She writes: “to imagine the spirit of poetry is much like imagining the shape and size of knowing. It is a kind of resurrection light, it is the tall ancestor spirit who has been with me since the beginning, or a bear, or a humming bird. It is a hundred horses running the land in a soft mist, or it is a woman undressing for her beloved in firelight. It is none of these things. It is more than everything.”

It was this spirit of poetry that came to her not long after she began to suffer panic attacks. As he stood caught between between panic and love the spirit of poetry came to her saying: “Your coming with me, poor thing. You don’t know how to listen. You don’t know how to speak. You don’t know how to sing. I will teach you.” So, she concludes, ” I followed poetry.” (C.B., p. 164 )

I want to conclude these reflections by reading from Joy Harjo’s book of poems entitled Conflict Resolution for Holy Beings. My hope is that in and through these poems and parts of poems, you can hear Joy Harjo’s prophetic proclamation of the way of connection and what it might mean for all of us.

Readings from Conflict Resolution for Holy Beings

p. 12: Excerpt from “No”
There was nothing about it in the news. Everything was the same. Unemployment was up. Another queen crowned with flowers. Then there was the sports scores.

Yes, the distance was great between your country and mine. Yet our children played in the path between our houses.

p. 13:
Humans were created by mistake. Someone laugher and we came crawling out. That was the beginning of the story; we were hooked then. What a wild dilemma, how to make it to the stars, on a highway slick with fear —

p. 14: Once the World Was Perfect
Once the world was perfect, and we were happy in that world.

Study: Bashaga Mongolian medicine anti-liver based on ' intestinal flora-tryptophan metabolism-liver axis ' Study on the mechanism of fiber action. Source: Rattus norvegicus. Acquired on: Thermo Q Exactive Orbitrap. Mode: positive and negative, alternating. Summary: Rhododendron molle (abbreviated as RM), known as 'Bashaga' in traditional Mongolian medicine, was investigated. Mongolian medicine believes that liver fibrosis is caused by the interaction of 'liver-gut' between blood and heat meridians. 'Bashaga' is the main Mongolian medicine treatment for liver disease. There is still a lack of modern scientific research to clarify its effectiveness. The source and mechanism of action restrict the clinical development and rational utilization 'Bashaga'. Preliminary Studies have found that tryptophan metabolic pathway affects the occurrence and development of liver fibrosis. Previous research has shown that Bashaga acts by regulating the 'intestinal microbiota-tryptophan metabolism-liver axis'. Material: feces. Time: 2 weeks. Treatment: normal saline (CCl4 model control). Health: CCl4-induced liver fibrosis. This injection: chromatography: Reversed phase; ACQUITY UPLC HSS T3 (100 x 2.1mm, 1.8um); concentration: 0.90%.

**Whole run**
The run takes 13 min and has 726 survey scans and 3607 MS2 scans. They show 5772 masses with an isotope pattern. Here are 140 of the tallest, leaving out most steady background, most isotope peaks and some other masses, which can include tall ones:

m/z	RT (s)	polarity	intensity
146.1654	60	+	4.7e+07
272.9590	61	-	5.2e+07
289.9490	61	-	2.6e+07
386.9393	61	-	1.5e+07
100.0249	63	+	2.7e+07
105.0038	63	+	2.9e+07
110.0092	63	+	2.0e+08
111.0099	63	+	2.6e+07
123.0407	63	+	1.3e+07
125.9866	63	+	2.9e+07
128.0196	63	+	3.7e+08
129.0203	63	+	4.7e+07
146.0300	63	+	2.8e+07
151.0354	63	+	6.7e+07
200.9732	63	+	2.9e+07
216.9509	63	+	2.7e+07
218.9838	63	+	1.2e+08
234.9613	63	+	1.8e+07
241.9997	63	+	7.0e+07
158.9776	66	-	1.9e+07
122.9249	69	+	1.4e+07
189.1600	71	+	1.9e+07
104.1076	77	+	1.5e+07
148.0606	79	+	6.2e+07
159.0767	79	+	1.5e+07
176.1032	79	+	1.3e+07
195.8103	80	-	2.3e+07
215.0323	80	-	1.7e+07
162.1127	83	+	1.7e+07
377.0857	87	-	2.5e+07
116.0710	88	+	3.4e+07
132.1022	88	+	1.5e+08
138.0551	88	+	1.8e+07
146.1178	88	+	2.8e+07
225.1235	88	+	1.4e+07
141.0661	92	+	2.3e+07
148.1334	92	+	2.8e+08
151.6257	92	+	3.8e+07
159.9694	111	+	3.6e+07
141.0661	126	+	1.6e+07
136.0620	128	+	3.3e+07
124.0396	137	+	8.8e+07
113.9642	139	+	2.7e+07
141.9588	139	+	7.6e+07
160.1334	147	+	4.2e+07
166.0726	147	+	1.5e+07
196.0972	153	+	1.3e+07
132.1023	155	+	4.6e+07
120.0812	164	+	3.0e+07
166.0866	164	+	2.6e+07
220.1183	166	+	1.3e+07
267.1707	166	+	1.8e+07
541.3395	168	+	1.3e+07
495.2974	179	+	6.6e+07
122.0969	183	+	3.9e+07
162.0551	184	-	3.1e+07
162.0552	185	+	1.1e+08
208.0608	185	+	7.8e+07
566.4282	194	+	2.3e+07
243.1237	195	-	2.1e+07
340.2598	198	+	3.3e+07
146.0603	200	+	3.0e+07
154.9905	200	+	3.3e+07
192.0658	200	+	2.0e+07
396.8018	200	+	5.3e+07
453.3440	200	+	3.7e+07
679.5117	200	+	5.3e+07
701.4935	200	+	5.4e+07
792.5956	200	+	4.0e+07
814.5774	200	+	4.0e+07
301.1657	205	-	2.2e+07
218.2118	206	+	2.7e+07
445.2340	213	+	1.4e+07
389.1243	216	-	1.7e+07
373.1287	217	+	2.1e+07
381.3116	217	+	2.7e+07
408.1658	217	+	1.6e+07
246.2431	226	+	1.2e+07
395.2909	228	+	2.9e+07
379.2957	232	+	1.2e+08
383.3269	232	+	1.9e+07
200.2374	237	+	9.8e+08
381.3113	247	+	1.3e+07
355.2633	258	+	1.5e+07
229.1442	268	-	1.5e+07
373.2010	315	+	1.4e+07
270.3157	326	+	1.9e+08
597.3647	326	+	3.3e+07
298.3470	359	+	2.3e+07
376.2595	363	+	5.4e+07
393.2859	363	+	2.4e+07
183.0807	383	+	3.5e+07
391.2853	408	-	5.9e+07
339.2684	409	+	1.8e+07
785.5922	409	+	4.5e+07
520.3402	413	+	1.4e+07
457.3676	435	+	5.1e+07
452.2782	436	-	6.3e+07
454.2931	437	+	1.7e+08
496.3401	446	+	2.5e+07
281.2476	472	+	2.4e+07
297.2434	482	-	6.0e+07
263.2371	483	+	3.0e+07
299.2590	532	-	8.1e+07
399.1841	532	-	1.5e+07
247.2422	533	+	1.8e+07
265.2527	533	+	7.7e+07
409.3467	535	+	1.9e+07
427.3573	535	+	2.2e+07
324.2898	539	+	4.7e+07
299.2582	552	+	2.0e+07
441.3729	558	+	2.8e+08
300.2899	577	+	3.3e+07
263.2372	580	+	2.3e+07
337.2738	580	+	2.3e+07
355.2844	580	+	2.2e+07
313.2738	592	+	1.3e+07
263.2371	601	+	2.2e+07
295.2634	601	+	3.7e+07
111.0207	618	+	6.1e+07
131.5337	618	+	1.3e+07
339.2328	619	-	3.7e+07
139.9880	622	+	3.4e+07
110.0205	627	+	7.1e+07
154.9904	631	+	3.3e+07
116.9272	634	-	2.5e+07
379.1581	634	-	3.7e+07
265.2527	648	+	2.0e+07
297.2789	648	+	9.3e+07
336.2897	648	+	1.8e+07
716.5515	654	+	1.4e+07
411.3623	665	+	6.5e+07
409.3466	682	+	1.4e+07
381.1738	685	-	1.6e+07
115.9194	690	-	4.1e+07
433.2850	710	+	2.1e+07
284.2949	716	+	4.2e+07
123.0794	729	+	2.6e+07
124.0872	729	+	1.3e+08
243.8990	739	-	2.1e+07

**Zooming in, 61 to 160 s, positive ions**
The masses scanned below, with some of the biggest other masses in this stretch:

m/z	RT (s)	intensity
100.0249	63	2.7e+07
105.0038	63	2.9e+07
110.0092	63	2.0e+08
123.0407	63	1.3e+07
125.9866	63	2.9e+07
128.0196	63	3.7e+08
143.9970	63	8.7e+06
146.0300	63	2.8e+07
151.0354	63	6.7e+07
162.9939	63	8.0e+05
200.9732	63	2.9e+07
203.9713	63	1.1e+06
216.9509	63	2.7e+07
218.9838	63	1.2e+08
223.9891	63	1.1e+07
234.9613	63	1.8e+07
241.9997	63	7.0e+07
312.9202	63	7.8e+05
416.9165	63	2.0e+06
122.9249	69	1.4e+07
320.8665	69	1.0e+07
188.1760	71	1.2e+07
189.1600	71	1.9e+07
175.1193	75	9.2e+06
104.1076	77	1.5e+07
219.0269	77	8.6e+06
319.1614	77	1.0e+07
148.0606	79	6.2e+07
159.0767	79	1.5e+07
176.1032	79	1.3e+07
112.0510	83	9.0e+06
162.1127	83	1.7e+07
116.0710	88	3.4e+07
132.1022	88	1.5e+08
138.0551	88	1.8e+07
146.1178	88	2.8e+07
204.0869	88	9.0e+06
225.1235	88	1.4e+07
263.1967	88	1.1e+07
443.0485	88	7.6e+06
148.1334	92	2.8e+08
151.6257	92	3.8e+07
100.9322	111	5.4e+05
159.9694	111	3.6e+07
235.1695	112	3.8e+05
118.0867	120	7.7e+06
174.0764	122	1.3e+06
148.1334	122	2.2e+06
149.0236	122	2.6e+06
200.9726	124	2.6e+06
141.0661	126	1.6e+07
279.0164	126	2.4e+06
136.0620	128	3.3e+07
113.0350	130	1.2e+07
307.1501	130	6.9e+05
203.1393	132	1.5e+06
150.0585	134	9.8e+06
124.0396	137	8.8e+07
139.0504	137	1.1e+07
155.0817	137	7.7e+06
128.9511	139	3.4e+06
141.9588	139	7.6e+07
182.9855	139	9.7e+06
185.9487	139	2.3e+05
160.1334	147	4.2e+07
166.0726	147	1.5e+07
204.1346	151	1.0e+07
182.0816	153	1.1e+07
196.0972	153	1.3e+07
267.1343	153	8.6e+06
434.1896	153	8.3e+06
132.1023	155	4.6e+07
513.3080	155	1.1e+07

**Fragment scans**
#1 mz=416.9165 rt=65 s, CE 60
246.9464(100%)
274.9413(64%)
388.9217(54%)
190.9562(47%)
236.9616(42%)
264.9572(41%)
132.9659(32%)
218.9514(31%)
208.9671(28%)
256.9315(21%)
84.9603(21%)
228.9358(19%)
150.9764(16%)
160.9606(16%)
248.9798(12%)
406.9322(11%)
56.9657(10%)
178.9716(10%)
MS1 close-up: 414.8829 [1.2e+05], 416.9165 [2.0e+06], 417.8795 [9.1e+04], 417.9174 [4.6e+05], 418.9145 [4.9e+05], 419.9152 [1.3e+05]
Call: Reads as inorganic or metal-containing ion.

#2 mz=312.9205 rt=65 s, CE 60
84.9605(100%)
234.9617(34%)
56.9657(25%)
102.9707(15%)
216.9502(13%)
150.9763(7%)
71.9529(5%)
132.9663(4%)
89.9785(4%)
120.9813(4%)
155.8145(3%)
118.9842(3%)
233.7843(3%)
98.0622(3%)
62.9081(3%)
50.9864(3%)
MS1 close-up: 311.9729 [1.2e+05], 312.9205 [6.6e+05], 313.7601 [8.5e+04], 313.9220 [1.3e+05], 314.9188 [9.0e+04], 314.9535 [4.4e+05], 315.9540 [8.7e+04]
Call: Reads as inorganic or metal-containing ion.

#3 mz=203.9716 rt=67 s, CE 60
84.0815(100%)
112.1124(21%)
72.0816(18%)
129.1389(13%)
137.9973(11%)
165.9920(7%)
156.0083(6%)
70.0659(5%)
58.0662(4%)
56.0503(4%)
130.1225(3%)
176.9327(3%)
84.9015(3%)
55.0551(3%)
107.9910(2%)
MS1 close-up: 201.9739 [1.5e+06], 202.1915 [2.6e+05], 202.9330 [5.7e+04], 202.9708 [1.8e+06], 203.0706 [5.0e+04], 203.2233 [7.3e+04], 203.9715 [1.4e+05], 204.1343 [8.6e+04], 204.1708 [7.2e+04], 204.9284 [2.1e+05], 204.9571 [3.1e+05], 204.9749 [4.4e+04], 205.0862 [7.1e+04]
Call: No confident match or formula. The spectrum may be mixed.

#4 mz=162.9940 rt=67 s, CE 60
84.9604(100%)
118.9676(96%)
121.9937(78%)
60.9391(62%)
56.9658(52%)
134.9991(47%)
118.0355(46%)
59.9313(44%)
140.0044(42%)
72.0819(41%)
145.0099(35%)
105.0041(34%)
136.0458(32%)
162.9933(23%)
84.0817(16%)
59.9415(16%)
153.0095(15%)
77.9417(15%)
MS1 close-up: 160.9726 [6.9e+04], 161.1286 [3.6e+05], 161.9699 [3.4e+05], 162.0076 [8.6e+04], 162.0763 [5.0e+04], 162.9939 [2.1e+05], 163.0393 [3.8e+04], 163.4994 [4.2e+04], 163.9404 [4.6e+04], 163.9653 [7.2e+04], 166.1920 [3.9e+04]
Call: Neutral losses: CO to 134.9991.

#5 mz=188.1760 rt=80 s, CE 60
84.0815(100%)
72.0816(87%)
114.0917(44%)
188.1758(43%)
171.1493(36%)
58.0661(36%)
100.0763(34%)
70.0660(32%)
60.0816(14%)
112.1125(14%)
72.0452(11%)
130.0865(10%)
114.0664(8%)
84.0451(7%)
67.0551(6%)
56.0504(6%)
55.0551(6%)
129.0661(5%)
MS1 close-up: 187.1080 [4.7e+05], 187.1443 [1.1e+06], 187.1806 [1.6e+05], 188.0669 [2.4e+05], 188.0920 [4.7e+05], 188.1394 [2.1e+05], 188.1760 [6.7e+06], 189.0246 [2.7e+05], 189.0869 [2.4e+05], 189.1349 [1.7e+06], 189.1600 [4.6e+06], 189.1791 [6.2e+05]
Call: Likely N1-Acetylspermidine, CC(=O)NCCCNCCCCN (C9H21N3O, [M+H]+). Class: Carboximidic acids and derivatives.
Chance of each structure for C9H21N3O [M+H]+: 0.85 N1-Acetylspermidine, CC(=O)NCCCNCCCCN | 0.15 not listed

Then we took it for granted.
Discontent began a small rumble in the earthly mind.
Then Doubt pushed through with its spiked head.
And once Doubt ruptured the web,
All manner of demon thoughts
Jumped through—
We destroyed the world we had been given
For inspiration, for life—
Each stone of jealousy, each stone
Of fear, greed, envy, and hatred, put out the light.
No one was without a stone in his or her hand.
There we were,
Right back where we had started.
We were bumping into each other
In the dark.
And now we had no place to live, since we didn’t know
How to live with each other.
Then one of the stumbling ones took pity on another
And shared a blanket.
A spark of kindness made a light.
The light made an opening in the darkness.
Everyone worked together to make a ladder.
A Wind Clan person climbed out first into the next world,
And then the other clans, the children of those clans, their children,
And their children, all the way through time—
To now, into this morning light to you.

p. 16
When I woke up from a forty-year sleep, it was by a song. I could hear the drums in the village. I felt the sweat of ancestors in each palm. The singers were singing the world into place, even as it continued to fall apart. They were making songs to turn hatred into love.

p. 17: Cricket Song
Tonight I catch a cricket song,
Sung by a cricked who wants the attention of another–
My thinking slides in the wake of the cricket’s sweet
Longing. It’s lit by the full moon as it makes a path
Over the slick grass of the whitest dark,
I doubt the cricket cares his singing is swinging starlight
To the worry that has darkened my min.
It is mating season.
They will find their way to each other by sounds.
Time and how are the mysterious elements of any life.
I will find my way home to you.
Mvskoke Nation, June 23, 2013

p. 20
Each human is a complex, contradictory story. Some stories within us have been unfolding for years, others are trembling with fresh life as they peek above the horizon. Each is a zigzag of emotional design and ancestral architecture. All the stories in the earth’s mind are connected.

p. 53
Excerpts from “Goin’ Home (song)”
Last dance and the night is almost over
One last round under the starry sky
We’re all going home someway, somehow when it’s over
Hey e yah, hey e yay, aye e yah aye e yah
……..
I’m from Oklahoma got no one to call mine
A Love supreme, a love supreme
Everybody wants a love supreme
……..
Goin’ home going’ home goin’ home

It’s time to go home
Be kind to all you meet along the way

p. 75: This Morning I Pray for My Enemies
And whom do I call my enemy?
An enemy must be worthy of engagement.
I turn in the direction of the sun and keep walking.